A reading from the Book of Sirach
(Chapter 3:17-18, 20, 28-29)
This is one of the few times in the liturgical cycle that we read from a book of Jewish writing that is not a part of the Hebrew Bible. Yet, it is part of Jewish wisdom teaching. The first line is problematic: “My child, conduct your affairs with humility, and you will be loved more than a giver of gifts.” Do you think that is true? I suppose it depends on what gifts you are giving and whether you are looking for anything in return. A true giver of gifts such as love, compassion, honesty, and service does not look for anything in return and usually is a humble person rooted in the truth.
(Psalm 68:4-5, 6-7, 10-11)
“God, in your goodness, you have made a home for the poor.” If that is really true, God has a tremendous amount of work to do. We have more than a million homeless people here in our own country and hundreds of millions all over the world, especially refugees. Actually, it is more accurate to say that we humans are God’s partners in making a home for poor people.
A reading from the Letter to the Hebrews
(Chapter 12:18-19, 22-24a)
The early Christians made a clear distinction between the Old Covenant that was approached in fear and the New Covenant that we approach in communion with Jesus and “the Spirits of the just made perfect.” So, too, when we approach our loving Father at the time of our death, we are not alone. We journey in the presence of the Holy Spirit and Jesus and all our previously departed loved ones. As Jesus says over and over again in the Gospels, we are never alone. He is always with us, not only in life but also as we pass from this life to the other ever-lasting life. It is so important for all of us to believe this, especially those in danger of death.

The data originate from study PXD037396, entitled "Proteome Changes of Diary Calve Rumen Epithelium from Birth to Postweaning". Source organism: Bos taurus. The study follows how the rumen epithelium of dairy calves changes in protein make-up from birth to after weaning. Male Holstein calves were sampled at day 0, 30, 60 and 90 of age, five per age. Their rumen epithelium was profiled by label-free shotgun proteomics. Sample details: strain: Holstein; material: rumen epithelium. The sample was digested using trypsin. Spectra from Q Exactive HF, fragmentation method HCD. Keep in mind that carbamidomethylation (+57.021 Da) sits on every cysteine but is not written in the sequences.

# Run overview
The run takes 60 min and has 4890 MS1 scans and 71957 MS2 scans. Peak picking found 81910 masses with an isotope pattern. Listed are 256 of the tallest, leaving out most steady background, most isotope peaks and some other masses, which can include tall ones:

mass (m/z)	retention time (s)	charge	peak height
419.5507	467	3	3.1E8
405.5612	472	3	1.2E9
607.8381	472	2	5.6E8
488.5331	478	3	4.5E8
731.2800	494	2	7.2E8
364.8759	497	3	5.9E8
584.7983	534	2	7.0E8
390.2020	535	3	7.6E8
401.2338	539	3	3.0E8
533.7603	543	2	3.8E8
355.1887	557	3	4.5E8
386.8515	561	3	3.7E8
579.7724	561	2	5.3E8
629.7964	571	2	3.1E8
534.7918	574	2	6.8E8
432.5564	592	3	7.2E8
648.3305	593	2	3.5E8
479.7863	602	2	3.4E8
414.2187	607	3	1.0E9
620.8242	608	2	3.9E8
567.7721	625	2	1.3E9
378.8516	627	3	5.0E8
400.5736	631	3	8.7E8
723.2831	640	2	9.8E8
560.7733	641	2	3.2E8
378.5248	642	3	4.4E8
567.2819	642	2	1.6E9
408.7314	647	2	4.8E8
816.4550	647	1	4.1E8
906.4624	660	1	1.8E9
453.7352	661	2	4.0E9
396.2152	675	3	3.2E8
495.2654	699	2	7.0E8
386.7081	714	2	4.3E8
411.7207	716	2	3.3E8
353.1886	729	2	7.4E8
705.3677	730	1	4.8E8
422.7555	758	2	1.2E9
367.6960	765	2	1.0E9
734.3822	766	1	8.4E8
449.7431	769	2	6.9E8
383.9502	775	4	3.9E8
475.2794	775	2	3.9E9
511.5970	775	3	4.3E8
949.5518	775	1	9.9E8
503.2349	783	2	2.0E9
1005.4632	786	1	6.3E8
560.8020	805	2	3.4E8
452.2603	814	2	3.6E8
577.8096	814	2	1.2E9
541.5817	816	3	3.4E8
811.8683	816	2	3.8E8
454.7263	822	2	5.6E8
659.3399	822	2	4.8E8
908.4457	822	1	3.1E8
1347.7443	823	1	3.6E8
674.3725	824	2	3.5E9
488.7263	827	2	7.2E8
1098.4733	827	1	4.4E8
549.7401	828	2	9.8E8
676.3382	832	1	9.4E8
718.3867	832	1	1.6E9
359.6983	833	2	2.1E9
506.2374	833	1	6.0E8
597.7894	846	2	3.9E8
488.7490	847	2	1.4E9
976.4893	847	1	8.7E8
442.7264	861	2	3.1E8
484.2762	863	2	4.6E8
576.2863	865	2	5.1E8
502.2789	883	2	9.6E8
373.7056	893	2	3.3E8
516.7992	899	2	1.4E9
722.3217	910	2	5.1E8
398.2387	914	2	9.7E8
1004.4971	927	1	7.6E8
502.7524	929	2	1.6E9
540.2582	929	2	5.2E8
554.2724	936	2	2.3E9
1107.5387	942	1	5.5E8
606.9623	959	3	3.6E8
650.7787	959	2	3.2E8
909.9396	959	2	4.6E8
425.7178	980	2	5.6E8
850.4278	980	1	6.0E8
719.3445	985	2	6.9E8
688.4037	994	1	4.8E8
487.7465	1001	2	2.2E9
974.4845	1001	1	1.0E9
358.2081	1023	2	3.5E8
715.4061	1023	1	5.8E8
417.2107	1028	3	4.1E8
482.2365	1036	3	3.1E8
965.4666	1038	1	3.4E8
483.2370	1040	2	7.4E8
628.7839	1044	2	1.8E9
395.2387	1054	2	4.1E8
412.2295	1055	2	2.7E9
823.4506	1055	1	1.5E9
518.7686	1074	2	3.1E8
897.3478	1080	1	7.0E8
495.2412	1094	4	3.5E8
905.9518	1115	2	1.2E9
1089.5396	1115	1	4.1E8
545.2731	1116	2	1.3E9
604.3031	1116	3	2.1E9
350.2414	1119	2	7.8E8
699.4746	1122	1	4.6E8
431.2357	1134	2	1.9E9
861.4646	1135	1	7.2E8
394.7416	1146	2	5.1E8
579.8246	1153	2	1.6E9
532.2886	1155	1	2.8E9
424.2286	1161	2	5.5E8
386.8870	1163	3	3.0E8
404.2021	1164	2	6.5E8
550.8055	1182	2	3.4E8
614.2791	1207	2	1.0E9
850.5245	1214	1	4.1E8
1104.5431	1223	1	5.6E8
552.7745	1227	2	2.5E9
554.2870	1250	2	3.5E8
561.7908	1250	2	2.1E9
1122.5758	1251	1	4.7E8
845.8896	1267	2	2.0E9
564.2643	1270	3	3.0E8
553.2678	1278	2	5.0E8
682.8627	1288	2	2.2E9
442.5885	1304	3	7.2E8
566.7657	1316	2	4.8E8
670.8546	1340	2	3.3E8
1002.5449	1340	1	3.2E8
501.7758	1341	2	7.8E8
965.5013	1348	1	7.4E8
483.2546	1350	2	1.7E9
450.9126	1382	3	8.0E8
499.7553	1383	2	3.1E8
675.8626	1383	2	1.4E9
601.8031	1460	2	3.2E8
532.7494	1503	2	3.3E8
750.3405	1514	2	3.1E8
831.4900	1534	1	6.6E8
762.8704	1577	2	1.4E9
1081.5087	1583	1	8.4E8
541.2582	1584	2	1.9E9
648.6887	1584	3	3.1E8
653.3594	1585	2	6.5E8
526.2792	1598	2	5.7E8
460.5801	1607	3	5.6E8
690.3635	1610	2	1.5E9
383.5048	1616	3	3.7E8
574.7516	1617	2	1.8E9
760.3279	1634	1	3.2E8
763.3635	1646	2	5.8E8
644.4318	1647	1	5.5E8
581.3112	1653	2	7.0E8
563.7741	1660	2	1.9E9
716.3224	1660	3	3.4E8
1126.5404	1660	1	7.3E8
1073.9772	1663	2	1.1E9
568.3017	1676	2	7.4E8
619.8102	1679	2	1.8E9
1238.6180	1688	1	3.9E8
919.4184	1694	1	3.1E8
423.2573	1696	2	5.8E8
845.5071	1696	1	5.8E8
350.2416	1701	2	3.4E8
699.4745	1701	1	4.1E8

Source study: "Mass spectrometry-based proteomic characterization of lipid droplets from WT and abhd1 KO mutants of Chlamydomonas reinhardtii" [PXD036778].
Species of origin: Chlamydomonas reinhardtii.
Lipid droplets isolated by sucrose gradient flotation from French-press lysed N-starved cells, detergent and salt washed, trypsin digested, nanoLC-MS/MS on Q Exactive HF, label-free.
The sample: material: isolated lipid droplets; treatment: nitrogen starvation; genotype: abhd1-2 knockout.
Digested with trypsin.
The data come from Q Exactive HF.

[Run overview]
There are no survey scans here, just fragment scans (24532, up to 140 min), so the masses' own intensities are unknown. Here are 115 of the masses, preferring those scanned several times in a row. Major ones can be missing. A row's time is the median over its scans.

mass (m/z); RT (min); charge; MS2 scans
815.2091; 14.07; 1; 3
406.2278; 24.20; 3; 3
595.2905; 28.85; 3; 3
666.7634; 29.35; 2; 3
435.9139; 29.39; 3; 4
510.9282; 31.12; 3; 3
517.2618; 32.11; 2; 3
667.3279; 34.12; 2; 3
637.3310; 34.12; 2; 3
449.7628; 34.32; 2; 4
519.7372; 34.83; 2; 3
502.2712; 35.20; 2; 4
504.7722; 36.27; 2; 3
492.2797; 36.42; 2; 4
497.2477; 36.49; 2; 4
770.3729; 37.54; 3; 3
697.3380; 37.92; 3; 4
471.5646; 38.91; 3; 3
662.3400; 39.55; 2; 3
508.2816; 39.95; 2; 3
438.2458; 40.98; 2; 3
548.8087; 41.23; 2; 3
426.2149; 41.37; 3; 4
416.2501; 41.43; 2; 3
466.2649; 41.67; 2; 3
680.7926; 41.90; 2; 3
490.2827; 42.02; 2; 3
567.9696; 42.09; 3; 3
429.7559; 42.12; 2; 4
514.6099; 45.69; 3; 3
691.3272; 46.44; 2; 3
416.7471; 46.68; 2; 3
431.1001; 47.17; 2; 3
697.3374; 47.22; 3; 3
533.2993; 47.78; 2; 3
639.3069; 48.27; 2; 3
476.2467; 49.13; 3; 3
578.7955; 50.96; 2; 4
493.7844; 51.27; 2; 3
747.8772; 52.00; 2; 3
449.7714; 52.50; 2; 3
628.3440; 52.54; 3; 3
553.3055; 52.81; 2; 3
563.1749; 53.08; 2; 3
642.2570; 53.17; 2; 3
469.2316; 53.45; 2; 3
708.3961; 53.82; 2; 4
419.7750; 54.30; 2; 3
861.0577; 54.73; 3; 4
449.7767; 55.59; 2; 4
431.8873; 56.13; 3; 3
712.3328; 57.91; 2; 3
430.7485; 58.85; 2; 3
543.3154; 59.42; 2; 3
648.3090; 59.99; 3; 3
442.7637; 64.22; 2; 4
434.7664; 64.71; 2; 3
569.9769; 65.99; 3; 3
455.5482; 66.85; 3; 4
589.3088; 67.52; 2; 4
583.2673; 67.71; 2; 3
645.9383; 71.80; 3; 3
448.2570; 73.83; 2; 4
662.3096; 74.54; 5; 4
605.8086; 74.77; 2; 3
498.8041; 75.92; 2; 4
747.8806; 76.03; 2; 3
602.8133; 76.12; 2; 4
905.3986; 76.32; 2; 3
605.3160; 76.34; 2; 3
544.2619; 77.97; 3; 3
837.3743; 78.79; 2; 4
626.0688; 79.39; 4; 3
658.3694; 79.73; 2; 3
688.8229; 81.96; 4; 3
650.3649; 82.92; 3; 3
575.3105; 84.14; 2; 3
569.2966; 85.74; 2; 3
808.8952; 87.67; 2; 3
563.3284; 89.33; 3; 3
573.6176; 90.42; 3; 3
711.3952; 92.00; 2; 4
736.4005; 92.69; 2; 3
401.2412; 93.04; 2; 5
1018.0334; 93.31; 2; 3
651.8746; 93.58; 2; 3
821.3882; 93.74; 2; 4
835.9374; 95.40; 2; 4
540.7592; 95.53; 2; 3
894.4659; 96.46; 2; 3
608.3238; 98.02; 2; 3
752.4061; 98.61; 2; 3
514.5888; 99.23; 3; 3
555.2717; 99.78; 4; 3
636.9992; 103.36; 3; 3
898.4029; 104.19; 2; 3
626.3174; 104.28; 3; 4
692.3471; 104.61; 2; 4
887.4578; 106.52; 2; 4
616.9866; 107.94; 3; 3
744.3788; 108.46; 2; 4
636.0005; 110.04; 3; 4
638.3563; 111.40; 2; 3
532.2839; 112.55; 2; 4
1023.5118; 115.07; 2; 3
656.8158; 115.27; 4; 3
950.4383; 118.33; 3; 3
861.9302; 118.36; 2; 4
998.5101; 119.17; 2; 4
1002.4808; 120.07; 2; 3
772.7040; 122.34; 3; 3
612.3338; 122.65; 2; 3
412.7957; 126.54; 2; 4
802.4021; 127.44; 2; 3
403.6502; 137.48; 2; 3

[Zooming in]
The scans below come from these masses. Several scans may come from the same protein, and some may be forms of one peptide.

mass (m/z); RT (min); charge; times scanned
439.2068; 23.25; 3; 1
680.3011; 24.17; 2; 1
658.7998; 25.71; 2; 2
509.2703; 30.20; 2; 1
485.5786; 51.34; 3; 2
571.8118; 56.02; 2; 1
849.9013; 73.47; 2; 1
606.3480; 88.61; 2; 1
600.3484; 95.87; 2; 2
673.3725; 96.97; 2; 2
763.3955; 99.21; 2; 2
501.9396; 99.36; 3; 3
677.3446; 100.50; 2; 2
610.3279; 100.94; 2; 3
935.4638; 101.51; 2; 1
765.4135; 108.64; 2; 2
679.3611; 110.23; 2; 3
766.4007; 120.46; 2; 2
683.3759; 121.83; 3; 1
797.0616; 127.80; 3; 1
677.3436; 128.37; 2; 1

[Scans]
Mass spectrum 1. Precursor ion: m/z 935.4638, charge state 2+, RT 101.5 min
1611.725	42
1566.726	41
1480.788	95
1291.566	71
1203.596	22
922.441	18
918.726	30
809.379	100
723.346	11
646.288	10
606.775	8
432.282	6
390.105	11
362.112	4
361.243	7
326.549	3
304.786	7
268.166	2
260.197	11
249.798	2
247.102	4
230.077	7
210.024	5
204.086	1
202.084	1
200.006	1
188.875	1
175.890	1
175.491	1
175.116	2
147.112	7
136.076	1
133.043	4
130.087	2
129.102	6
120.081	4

A reading from the holy Gospel according to Luke
(Chapter 14:1, 7-14)
At first, this seems like a perfect pairing with the reading from the book of Sirach. The message again seems simple—be humble. That is only the first point, however.
There was a severe class distinction in ancient Israel that the prophets had railed against for centuries. Those living in poverty were exploited, often treated as little more than slaves. There is no way that a relatively well-off Pharisee in the time of Jesus would have even thought to “invite the poor, the crippled, the lame, the blind.” Then Jesus adds, “Blessed indeed will you be because of their inability to repay you.”
There is no silver-bullet answer to ending or even reducing poverty. Everyone needs to share the table of plenty in America so that everyone can eat from the bounty of our great nation: the government at all levels, businesses both big and small, labor unions, faith communities, the super-rich, and all of us. And we all need to do it without expecting a payback. God will reward us in ways we may never expect or understand. Given where we live, we have already been rewarded in many ways.
Excerpts from the English translation of the Lectionary for Mass © 1969, 1981, 1997, International Commission on English in the Liturgy Corporation (ICEL). All rights reserved.
Bill Ayers was a founder, with the late singer Harry Chapin, of WhyHunger. Bill was a radio and TV broadcaster for 40 years. He is a member of Our Lady Queen of Martyrs Church in Centerport, New York.